Submitted to: American Chemical Society Abstracts
Publication Type: Abstract Only
Publication Acceptance Date: December 16, 2006
Publication Date: March 24, 2007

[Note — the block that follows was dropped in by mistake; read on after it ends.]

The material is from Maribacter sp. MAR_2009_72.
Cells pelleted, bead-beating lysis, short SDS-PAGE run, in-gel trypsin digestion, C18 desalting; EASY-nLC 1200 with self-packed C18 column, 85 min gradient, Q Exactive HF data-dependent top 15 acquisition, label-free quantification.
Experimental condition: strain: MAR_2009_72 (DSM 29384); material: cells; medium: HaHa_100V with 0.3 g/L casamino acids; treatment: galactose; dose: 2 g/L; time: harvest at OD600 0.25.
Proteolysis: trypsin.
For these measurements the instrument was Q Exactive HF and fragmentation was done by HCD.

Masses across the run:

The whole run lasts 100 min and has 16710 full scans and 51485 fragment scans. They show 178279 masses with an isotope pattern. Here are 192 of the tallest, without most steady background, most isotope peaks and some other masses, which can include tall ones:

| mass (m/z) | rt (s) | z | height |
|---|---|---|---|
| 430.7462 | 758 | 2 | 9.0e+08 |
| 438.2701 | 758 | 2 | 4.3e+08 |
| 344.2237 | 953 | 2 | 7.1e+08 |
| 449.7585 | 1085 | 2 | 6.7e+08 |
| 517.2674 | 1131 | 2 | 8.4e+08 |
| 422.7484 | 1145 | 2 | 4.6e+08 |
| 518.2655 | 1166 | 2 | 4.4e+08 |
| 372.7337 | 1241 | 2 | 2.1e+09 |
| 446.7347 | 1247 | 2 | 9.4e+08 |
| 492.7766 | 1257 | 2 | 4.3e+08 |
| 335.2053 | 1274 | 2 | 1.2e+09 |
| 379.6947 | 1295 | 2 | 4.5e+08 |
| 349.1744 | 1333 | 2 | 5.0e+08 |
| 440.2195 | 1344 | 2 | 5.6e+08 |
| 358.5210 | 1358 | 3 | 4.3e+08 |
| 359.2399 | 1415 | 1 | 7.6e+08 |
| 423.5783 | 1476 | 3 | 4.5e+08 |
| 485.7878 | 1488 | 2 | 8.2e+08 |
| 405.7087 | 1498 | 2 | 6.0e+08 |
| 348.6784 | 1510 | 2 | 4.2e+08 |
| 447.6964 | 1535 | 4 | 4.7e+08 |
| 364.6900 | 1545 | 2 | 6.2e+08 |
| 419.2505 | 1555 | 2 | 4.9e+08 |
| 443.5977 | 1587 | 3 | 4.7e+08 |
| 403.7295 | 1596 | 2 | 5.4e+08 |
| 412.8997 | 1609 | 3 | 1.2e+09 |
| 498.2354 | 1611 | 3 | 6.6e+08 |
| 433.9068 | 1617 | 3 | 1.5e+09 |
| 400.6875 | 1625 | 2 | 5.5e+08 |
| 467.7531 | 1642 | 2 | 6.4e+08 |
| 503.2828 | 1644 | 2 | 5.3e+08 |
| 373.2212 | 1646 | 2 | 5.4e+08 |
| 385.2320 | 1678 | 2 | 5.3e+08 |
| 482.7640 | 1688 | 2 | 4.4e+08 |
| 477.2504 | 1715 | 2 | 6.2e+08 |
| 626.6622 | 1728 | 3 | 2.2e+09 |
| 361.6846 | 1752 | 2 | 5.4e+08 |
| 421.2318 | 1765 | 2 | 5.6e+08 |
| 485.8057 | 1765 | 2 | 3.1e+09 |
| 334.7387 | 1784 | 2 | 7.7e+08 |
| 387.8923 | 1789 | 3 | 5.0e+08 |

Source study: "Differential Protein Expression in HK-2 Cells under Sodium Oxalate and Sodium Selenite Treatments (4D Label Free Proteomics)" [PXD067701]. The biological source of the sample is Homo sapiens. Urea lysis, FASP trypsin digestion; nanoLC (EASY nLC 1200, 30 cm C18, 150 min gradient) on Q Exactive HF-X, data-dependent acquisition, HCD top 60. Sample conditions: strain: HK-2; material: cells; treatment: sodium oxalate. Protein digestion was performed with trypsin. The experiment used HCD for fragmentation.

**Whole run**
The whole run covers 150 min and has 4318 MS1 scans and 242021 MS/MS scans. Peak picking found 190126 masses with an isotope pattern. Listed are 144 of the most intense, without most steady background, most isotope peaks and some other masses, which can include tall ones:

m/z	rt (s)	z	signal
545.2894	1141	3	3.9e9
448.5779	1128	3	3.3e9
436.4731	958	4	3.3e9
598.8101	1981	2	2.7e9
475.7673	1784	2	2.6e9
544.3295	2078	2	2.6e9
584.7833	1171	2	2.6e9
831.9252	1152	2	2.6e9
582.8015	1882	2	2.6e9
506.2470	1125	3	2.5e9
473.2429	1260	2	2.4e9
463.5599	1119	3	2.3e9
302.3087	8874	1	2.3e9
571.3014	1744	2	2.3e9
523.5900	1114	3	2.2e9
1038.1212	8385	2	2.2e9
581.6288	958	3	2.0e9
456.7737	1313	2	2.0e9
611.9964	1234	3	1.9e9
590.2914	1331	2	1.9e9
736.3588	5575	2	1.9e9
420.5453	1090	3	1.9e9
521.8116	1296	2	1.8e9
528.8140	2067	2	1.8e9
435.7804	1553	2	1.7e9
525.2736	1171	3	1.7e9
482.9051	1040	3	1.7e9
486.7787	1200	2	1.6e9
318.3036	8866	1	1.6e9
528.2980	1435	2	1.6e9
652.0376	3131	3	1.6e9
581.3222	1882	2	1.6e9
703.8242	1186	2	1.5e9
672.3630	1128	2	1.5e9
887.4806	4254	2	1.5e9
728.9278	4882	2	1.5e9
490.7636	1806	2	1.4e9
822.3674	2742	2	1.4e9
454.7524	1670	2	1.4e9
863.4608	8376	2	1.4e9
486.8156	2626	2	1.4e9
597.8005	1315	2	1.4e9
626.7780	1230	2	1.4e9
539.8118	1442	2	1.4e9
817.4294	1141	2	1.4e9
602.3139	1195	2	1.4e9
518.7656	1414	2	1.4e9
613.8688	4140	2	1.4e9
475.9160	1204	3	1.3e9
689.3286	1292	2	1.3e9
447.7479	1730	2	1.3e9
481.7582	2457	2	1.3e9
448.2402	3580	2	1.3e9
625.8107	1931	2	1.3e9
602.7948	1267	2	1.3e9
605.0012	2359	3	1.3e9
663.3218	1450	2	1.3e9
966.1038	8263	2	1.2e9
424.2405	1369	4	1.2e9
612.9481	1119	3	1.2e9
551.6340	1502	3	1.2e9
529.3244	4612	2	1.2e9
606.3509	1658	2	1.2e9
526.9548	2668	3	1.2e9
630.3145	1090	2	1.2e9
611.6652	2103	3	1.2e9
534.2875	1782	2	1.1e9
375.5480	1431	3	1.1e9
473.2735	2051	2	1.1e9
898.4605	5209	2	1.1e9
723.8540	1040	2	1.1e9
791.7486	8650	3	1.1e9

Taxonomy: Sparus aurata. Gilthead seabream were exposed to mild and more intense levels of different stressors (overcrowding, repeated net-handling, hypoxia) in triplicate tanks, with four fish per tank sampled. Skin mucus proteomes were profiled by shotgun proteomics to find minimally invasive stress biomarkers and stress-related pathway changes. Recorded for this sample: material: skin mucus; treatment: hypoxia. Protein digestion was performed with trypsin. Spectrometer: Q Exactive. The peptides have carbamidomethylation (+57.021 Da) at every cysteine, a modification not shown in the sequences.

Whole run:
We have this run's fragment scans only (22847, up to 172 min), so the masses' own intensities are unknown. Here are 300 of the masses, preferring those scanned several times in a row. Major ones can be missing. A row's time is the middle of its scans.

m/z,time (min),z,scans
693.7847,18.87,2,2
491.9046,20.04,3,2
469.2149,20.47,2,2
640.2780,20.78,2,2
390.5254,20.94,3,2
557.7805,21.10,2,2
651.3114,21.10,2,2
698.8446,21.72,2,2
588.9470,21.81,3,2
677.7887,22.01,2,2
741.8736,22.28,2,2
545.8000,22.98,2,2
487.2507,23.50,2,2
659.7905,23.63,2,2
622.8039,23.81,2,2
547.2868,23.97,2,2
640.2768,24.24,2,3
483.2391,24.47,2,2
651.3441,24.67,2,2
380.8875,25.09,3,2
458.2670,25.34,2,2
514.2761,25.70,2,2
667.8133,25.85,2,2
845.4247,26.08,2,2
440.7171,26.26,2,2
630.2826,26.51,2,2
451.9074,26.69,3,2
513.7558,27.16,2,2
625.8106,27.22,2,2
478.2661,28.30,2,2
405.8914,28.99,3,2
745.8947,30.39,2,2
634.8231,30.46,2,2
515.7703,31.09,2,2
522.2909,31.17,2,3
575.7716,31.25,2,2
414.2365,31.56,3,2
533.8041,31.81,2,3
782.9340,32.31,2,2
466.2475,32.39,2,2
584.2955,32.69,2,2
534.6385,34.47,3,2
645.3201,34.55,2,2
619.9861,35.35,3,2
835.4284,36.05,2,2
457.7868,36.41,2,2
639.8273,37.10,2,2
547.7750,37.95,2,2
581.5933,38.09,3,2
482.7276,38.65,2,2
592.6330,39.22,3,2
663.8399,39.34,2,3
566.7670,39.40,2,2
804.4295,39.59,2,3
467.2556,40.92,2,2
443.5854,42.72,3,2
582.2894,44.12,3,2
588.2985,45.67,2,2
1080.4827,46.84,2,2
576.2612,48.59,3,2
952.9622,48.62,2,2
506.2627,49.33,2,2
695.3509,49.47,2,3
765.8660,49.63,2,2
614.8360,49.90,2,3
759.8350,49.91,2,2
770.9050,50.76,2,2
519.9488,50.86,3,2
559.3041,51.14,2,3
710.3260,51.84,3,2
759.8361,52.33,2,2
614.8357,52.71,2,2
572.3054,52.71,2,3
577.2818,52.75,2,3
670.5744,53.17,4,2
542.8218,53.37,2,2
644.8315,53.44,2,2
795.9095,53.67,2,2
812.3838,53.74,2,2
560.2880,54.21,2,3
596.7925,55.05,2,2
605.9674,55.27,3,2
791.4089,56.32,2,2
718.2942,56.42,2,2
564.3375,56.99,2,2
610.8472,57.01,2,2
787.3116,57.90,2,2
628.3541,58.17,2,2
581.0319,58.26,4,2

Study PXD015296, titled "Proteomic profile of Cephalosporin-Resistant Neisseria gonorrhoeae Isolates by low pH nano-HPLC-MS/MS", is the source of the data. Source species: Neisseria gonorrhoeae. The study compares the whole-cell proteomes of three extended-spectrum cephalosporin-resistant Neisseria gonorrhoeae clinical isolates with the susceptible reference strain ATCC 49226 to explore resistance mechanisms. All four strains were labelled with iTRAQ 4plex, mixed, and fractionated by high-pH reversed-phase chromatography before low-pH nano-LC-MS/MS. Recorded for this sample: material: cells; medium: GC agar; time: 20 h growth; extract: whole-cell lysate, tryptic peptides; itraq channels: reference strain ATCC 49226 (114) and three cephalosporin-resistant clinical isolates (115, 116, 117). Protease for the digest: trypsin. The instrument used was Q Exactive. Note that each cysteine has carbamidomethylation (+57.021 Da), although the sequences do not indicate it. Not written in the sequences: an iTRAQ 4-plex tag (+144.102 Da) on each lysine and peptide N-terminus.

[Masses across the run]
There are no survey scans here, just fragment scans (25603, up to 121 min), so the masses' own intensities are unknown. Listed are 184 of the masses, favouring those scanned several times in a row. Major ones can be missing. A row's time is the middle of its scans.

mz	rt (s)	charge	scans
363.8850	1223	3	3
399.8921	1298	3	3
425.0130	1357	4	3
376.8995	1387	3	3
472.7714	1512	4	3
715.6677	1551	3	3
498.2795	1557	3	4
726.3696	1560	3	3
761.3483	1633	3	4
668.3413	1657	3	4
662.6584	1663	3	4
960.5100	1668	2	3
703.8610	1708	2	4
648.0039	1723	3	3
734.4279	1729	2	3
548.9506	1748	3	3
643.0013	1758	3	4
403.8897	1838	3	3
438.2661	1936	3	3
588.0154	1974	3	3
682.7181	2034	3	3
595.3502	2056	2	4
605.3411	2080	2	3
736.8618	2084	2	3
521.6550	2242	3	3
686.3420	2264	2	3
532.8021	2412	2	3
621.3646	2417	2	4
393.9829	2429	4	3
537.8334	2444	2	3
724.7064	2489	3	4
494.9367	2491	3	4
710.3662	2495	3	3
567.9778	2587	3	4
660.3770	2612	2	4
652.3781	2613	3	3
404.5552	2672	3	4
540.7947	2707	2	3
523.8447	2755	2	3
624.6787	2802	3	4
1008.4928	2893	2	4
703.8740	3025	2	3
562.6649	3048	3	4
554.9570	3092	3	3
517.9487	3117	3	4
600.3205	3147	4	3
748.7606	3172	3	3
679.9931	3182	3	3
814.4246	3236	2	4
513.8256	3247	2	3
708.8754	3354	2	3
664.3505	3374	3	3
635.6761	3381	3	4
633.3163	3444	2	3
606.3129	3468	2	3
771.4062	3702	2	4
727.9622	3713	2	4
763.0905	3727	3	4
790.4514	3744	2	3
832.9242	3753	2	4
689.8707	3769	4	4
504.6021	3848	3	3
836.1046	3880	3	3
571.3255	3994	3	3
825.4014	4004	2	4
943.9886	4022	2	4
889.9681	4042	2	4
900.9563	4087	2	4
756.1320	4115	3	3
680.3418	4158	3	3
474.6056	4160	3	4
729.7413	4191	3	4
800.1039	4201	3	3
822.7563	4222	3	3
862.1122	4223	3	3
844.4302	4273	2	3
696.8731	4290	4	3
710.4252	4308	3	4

Citation: Smith, D.J., Oliver, C.E., Hakk, H., Anderson, R.C., Larsen, G.L. 2007. Fate of chlorate salts excreted from animals. Meeting Abstract. American Chemical Society Abstracts, March 25-29, 2007, Chicago, IL. Technical Abstract: A new pre-harvest food safety technology, based upon the oral administration of chlorate to food animals, selectively eliminates gram-negative pathogens such as E. coli O157:H7 and Salmonella species in economically important livestock species. Residue trials have demonstrated that chlorate salts are rapidly and extensively eliminated as parent chlorate in the excreta of cattle, swine, and broilers. Under proposed dosing regimens, environmental burdens of excreted chlorate could be significant, especially in areas of intensive farming. Chlorate is highly water soluble and its transport through soil columns was not restricted by a variety of soils. In soil batch studies, chlorate was sparingly converted to chloride ion by a few soil types. In batch studies utilizing a mixture of soil, urine, and feces, chlorate was rapidly reduced to chloride under aerobic and anaerobic conditions. Rapid reduction under in vitro conditions implies a short environmental half life of chlorate under most waste-management systems.